Monday, 26 November 2012

Before Jacqueline Wilson...

...there was Noel Streatfeild (Noel Streatfeild, Noel Streatfeild, Noel Streatfeild...I should write it out a hundred times after my Ballet Shoes post error: sloppy Faber, sloppy.)

A brief post following on from my Hunger Games/Flambards musings really.

Being a Mother of Boys, and still fairly tender aged ones at that I'll confess I haven't had that much to do with Jacqueline Wilson but I know plenty of Mothers of Girls who get a little exercised by their daughters' obsession with her.

Their main anxiety seems to be the quantity of fairly grown up 'ishoos' that are dealt with in her books hiding behind deceptively soothing pink and purple sparkly covers. Too much too soon seems to be the accusation.

But I say go back and reread the apparently oh-so-cosy and deliciously middle class Noel Streatfeild you were reading at 9 afresh and you may be surprised.

The impact of having a parent with depression who can't work? see 'The Painted Garden'
The impact of having a parent who's personality has been changed by a serious head injury? see 'Caldicott Place'
The impact of living in a poorly planned housing estate? see 'New Town'
The impact of being a displaced and orphaned refugee arriving in a new country? see 'Ballet Shoes for Anna'

And this is quite aside from the default setting of all her books, of children who need to be more or less entirely self-reliant; who must find their own solutions to their problems whether financial or logistical. Who must learn to make sometimes quite substantial sacrifices to achieve their dreams.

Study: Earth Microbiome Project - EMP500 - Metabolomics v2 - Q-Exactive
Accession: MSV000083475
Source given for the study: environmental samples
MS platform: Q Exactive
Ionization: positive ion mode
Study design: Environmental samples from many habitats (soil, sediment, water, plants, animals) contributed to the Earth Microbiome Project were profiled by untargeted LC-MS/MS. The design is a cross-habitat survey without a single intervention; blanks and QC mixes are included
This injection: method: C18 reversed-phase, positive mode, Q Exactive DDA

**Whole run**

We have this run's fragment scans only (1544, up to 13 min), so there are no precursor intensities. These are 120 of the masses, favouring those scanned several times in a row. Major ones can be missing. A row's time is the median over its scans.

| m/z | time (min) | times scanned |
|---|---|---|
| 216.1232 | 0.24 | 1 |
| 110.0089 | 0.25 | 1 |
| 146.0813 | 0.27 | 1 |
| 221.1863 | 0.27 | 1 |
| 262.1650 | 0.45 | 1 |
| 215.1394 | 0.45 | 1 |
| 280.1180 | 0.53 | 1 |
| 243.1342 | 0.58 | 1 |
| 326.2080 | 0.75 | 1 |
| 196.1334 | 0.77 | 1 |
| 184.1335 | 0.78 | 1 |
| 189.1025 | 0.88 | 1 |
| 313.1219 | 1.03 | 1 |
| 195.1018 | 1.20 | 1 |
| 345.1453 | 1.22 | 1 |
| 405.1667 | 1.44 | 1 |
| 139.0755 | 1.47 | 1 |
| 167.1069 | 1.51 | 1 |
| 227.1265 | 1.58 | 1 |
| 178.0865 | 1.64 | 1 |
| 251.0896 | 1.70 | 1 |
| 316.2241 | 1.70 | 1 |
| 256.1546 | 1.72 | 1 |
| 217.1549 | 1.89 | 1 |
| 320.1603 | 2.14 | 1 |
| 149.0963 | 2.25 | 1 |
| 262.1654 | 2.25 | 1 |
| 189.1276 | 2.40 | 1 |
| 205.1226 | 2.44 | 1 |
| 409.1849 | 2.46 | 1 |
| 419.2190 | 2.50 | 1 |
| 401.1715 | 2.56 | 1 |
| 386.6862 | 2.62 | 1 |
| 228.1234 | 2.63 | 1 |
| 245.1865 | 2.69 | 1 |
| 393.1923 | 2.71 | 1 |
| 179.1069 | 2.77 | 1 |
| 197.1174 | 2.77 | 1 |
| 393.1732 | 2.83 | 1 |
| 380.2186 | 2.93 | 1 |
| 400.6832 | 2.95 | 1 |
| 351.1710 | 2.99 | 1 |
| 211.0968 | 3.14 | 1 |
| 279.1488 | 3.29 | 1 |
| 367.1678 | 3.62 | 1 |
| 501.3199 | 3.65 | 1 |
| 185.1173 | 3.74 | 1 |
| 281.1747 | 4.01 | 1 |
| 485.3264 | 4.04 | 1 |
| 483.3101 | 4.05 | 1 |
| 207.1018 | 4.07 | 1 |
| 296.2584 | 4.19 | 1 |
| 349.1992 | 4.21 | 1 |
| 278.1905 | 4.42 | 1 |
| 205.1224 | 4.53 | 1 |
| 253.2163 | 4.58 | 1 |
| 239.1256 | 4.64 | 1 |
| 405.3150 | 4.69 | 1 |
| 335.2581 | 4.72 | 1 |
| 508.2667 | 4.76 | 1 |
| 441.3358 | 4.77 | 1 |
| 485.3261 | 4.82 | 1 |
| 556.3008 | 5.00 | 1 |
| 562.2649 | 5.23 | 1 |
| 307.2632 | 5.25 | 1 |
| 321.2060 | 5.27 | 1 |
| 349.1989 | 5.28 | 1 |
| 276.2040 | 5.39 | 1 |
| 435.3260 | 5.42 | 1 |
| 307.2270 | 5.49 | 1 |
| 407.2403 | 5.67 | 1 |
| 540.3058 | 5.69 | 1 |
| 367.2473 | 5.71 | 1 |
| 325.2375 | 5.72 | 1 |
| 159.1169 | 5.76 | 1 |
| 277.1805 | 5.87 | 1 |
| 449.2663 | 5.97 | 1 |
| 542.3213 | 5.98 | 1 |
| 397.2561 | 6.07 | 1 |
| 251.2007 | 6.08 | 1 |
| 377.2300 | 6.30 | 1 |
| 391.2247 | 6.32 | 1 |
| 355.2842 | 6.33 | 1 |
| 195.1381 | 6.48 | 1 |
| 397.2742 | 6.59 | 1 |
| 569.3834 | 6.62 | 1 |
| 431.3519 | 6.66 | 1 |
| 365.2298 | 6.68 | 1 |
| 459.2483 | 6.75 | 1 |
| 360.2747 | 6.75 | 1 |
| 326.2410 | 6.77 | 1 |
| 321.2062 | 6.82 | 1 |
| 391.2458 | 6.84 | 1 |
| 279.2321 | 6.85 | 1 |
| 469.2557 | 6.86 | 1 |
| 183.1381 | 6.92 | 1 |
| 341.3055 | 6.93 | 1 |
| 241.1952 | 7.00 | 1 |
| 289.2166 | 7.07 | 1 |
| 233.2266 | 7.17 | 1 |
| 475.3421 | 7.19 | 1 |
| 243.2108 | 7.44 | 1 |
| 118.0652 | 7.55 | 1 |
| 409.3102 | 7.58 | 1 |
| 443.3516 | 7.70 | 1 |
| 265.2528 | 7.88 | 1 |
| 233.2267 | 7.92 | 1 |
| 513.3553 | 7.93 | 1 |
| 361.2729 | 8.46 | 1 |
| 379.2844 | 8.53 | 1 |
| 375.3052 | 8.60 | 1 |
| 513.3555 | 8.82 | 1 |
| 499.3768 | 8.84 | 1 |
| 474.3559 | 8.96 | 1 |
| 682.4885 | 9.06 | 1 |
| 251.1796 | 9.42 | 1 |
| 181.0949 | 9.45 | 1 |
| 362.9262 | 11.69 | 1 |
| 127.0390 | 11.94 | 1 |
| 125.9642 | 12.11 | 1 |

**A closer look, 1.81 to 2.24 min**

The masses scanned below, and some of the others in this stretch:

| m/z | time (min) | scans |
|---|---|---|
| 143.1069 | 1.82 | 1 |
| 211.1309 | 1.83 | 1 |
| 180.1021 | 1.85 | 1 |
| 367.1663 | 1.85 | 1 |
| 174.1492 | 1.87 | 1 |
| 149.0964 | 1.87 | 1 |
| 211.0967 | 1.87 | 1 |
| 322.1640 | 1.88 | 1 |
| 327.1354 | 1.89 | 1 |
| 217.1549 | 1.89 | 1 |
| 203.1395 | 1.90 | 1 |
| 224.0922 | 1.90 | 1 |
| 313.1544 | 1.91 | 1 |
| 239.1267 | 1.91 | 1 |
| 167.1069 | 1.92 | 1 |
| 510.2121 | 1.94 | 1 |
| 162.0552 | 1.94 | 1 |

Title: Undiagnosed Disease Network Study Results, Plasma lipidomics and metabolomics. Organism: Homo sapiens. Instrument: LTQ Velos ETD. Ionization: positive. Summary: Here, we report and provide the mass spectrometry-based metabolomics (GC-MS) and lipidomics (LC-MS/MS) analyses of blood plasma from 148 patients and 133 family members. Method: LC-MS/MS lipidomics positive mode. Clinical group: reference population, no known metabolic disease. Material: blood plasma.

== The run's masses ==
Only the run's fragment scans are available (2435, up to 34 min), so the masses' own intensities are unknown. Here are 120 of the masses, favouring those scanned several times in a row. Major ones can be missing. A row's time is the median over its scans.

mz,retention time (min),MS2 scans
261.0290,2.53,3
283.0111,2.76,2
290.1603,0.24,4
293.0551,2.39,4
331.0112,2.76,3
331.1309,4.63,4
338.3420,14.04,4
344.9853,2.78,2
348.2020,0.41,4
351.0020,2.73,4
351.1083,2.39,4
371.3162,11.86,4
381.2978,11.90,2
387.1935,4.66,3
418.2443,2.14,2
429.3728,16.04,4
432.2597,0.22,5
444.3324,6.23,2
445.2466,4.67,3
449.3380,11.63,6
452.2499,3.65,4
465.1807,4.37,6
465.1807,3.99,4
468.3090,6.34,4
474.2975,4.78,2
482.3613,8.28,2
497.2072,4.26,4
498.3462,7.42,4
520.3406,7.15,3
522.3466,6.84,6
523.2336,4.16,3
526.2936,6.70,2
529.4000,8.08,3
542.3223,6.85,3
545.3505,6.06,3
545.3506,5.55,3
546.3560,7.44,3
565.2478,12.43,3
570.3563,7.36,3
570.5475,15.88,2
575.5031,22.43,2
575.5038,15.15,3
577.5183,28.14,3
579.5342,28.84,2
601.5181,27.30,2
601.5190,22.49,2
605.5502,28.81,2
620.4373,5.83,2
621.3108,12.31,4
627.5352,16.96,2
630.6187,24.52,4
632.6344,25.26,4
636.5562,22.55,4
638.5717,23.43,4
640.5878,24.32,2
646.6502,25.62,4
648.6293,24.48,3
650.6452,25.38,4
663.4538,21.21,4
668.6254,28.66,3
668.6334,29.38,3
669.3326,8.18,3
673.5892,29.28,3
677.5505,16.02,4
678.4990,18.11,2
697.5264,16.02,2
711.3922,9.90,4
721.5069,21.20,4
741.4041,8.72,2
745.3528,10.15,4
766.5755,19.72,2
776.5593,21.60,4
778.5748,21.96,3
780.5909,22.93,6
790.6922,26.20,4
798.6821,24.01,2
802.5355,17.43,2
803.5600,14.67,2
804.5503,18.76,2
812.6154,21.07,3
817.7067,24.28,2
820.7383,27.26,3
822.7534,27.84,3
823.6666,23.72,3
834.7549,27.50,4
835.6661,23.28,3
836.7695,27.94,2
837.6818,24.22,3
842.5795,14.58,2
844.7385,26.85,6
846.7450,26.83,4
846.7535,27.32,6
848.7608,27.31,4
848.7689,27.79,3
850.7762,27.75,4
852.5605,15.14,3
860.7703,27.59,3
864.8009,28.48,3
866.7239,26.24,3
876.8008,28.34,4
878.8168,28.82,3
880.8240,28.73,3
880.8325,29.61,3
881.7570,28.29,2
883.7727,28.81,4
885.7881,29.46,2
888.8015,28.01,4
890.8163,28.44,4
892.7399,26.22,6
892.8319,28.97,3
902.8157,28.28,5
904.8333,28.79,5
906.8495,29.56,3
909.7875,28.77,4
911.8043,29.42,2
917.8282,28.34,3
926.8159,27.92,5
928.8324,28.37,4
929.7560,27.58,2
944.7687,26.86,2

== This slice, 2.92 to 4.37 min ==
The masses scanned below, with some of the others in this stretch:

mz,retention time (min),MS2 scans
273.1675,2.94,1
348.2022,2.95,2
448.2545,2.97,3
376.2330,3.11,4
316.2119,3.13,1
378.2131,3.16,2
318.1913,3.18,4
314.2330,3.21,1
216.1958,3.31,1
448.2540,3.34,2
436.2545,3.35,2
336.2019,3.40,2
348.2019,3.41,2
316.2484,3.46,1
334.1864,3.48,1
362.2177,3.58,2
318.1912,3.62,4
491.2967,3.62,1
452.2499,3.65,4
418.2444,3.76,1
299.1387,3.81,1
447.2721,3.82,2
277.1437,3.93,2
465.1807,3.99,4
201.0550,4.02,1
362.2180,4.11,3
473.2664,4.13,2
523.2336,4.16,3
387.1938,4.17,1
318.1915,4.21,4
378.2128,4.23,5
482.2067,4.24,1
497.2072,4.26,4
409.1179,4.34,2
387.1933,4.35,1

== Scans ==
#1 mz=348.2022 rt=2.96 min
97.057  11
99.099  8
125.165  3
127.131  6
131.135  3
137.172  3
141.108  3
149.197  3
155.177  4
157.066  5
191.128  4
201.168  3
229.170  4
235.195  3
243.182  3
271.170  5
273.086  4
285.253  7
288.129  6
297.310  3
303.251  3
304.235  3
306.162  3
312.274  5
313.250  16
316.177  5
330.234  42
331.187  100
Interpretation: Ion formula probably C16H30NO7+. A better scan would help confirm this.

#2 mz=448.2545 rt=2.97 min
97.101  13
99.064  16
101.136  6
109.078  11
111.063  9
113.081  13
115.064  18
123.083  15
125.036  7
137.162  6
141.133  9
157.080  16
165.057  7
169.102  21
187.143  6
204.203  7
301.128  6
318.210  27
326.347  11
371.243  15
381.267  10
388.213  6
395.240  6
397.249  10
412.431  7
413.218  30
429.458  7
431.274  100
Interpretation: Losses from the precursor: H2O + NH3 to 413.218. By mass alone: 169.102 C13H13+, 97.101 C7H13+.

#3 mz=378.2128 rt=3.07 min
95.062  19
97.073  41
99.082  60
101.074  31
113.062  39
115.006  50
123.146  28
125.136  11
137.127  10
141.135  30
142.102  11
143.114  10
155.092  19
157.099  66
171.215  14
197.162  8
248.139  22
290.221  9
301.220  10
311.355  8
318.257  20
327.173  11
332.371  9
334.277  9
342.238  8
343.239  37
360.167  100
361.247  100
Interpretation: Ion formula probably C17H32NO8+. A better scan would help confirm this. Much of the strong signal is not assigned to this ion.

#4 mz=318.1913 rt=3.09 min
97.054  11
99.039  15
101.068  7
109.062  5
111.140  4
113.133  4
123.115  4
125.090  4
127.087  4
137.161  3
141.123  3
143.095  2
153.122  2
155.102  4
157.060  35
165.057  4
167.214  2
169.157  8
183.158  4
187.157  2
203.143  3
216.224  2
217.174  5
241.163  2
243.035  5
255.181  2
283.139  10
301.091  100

Yes Noel Streatfeild's families poverty may be relative and yes, there is nearly always a scamp of a dog and unlimited cake to support them on their way and yes;  always a happy ending but difficulty, darkness and even tragedy lurk on the peripheries. The childhoods of the 1940s,50s and 60s were apparently just as complicated as the childhoods of today and children have always been fascinated to read about how others negotiate those complications.

'From the moment they saw their village had gone a sort of silent frenzy had come over the children, then, without saying a word, they stumbled and ran all the way to where they thought the little house had been. there they knelt down and dug and dug with their fingers. But though they dug without stopping they could not find any sign of their family- just nothing- nothing at all.
Nor was the place where their own little house had been the only place where the children dug... They dug where the shop had once stood. They dug for the other cottages and the mosque. On they went, dig, dig, dig until their nails were broken and their hands covered in blood. And still they never spoke.'
                                        from 'Ballet Shoes for Anna' 1972


  1. Fantastic post. What a brilliant idea to compare the two, and very enlightening too! I'm also thinking about 'When the Siren Wailed', which deals so movingly with children removed from their parents, or even Ballet Shoes which of course contains three orphans.

    1. Now you're the second person to mention 'When the siren wailed' to me and I don't know that I've ever read that one before! Must seek it out- evacuation I'm assuming? Yes- lots of orphans in Streatfeild- although 'Ballet shoes for Anna' the only one where I think we really feel their grief.

  2. Three children are evacuated and the eldest has to grow up very quickly (think the youngest is around 5). I need to re-read, the details are hazy, but I remember it doesn't sugar-coat the experience. Agree re. grief - I guess the girls in Ballet Shoes don't miss what they never knew.